The costs of doing business: Nike in Vietnam

The problem with being a global brand, Nike -

More than 20,000 Vietnamese workers have walked off the job at a Taiwanese-owned plant that makes shoes for Nike Inc., demanding higher pay to keep pace with skyrocketing prices, officials said Tuesday.

The workers at Ching Luh plant, in southern Long An province, went on strike Monday. They want a 20 percent bump to their $59 average monthly salaries along with better lunches at the company cafeteria, said Nguyen Van Thua, an official with the province’s trade union.

I’m no economist, but this sounds to me like the way by which a country’s living standards improves… assuming, that is, that Nike accept their demands and that others in the region get similar ideas. And, of course, assuming Nike doesn’t quickly relocate to somewhere cheaper – but to that prospect I ask, how many significantly cheaper places for them can there be in the coming years?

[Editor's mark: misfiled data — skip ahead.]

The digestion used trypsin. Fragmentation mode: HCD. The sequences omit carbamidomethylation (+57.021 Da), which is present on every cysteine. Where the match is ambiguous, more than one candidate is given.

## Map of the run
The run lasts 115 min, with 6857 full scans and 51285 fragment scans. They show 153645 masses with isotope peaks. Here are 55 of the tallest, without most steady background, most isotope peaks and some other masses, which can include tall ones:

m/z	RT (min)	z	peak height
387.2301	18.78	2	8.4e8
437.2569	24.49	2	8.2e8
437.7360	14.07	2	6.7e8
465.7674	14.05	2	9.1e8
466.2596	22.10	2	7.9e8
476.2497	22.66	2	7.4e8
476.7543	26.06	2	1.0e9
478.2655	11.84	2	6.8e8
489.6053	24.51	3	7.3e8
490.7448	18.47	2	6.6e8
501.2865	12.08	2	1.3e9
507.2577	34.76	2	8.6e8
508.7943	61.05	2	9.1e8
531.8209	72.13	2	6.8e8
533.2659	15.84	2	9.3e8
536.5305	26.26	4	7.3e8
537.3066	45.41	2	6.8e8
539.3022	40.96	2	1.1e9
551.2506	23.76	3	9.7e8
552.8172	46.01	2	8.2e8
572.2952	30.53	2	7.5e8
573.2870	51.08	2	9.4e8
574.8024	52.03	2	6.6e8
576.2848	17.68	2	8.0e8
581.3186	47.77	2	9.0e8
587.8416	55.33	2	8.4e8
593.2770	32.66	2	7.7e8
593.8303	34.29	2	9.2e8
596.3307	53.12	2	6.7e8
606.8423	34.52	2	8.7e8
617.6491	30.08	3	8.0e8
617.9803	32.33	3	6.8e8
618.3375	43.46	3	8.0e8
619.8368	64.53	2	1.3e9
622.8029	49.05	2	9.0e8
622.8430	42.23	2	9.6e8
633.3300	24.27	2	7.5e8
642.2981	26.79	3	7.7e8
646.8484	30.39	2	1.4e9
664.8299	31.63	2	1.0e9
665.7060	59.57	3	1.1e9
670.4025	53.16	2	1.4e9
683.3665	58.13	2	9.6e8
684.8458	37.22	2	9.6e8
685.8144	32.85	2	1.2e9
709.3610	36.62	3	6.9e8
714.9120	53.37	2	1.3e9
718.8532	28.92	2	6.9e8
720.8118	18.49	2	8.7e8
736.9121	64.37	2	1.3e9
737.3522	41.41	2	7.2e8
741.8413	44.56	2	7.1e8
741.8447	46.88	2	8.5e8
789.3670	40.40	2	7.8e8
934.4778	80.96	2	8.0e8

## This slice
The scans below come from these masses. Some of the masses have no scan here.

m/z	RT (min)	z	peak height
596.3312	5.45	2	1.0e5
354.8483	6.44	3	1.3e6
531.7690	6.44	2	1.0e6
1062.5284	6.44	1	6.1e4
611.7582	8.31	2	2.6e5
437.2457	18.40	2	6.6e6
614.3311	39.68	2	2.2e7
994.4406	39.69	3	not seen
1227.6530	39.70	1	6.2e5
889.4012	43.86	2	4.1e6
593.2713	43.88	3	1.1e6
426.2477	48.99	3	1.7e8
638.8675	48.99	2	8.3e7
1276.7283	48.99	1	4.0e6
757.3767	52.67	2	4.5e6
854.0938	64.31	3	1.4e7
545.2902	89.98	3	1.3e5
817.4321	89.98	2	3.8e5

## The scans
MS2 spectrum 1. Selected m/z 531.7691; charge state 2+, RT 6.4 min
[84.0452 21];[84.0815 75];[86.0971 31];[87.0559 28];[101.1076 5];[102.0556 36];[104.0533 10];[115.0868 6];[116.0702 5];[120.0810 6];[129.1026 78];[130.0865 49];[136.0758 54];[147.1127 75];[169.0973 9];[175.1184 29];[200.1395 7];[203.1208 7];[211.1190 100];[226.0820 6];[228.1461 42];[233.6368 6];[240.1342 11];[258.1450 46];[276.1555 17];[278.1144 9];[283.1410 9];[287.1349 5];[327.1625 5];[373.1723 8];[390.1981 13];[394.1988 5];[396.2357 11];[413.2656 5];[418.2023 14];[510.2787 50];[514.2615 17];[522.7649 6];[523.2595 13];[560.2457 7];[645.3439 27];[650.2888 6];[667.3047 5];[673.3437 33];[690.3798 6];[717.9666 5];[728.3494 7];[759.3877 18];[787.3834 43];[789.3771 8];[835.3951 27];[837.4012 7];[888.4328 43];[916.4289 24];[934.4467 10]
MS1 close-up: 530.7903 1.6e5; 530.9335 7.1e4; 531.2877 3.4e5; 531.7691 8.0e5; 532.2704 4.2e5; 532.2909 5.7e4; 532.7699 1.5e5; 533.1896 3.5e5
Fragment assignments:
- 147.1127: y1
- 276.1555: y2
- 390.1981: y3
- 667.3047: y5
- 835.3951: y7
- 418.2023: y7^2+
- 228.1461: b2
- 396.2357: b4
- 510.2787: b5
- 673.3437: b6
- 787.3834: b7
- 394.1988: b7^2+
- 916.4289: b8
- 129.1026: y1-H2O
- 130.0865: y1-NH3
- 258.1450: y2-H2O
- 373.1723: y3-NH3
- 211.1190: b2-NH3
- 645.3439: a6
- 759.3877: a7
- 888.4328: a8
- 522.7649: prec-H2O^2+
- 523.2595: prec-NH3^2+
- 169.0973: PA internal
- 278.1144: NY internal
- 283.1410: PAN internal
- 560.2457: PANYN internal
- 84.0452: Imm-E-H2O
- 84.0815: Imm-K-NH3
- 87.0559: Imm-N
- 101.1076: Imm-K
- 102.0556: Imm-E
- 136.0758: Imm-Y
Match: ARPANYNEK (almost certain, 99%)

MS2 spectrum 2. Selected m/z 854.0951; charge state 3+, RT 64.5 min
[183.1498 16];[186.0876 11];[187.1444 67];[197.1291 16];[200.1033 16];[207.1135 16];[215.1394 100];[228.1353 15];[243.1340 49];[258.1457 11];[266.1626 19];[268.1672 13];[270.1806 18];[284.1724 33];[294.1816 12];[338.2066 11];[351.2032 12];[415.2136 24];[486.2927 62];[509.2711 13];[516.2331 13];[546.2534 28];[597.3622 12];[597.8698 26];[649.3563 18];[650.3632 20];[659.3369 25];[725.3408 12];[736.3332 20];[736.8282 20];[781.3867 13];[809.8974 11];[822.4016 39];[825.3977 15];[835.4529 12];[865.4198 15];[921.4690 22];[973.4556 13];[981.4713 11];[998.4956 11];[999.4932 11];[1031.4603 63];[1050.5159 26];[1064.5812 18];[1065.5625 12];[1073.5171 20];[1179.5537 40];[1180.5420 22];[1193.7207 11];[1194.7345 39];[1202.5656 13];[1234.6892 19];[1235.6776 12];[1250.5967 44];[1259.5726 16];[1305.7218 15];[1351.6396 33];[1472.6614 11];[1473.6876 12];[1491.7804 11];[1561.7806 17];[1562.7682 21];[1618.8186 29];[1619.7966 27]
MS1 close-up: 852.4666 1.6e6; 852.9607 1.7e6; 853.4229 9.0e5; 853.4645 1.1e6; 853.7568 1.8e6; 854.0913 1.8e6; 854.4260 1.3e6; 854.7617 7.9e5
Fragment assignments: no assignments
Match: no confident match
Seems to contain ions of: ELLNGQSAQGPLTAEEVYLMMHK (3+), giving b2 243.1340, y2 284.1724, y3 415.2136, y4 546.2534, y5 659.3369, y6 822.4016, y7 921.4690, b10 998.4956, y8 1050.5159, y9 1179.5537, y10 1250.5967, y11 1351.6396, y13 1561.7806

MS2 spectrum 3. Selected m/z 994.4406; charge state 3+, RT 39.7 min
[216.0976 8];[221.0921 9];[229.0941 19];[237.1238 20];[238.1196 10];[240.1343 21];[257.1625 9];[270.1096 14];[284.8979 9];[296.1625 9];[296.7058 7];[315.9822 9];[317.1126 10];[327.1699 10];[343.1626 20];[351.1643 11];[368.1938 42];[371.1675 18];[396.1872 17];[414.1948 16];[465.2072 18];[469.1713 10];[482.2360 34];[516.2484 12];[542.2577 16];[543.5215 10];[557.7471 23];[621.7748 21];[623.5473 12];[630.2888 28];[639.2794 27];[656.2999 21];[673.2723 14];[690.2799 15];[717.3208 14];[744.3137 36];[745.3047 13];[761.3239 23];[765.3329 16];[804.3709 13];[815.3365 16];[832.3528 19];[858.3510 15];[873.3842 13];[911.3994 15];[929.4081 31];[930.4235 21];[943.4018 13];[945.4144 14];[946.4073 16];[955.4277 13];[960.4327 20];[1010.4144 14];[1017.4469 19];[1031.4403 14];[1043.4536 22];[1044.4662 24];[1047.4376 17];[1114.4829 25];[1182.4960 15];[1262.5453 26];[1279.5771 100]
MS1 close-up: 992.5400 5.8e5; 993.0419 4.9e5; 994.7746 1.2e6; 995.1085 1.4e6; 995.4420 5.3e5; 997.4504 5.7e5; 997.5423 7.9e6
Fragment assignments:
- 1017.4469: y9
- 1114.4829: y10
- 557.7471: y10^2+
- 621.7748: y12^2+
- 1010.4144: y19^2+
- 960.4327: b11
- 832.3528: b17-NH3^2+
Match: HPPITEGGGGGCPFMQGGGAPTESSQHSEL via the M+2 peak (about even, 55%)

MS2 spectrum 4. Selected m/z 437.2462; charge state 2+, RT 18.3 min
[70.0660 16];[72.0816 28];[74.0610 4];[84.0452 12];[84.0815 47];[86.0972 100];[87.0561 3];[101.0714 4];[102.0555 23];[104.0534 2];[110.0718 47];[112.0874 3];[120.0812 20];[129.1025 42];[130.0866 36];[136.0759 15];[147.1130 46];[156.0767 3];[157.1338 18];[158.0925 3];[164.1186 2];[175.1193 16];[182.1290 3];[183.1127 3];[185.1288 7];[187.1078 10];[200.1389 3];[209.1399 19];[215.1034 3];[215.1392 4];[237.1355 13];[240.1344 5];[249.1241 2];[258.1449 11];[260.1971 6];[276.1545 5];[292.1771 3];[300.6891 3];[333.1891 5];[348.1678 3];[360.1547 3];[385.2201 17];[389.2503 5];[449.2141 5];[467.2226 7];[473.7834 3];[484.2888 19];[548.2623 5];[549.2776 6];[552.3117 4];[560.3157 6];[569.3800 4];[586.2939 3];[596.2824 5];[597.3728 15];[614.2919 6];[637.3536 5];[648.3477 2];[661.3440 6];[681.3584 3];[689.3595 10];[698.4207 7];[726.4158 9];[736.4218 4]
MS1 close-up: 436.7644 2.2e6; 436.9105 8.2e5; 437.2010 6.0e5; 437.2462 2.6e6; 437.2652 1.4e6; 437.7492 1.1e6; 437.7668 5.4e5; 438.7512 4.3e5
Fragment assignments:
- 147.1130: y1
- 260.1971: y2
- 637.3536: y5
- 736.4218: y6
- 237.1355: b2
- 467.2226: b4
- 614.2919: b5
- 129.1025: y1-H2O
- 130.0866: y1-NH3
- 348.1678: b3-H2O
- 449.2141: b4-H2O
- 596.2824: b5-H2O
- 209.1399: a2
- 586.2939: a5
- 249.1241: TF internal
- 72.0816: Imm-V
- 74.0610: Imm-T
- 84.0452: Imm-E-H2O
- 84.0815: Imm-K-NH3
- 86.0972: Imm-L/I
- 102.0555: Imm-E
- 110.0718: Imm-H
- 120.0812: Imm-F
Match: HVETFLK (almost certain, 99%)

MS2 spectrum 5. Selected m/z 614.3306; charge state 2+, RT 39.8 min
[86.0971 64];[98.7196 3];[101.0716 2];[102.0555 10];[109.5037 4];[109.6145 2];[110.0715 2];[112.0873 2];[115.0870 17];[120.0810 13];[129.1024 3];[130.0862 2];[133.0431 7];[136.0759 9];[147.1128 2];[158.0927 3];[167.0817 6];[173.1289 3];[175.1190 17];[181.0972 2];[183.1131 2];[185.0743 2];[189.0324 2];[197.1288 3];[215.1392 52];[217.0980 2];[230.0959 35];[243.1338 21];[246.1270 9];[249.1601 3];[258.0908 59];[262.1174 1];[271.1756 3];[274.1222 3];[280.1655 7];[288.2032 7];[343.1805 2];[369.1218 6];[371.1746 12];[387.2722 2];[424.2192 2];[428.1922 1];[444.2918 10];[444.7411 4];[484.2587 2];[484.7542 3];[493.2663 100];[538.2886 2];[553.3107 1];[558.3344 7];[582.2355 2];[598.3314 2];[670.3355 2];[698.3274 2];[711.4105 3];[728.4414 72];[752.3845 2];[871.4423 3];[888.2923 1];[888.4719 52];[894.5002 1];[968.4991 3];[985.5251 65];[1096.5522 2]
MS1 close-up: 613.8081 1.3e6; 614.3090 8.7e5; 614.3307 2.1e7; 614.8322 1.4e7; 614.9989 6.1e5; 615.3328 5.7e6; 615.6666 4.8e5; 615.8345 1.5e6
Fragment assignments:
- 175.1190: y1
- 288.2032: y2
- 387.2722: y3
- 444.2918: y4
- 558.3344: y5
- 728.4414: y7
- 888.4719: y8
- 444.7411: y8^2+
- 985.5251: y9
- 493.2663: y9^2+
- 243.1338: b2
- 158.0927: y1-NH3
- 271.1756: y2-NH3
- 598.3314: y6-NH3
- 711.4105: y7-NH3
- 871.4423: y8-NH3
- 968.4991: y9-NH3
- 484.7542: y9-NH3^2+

Many of the workers, by the way, are women from rural areas – presumably displaced by their own experience of poverty coupled, I suspect, with land-grabs going on by those in power, hungry for timber, coffee, tea, palm oil and biofuel profits.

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2 Responses to “The costs of doing business: Nike in Vietnam”

  1. wanderer7 Says:

    there’s only so many poor people you can exploit … soon they will all be employed, and the wage inflation will begin. Then bang ! no more easy profits.

  2. drfrank Says:

    Quite. Thanks for commenting, wanderer7 – you seem like an interesting soul – and a good musical composer!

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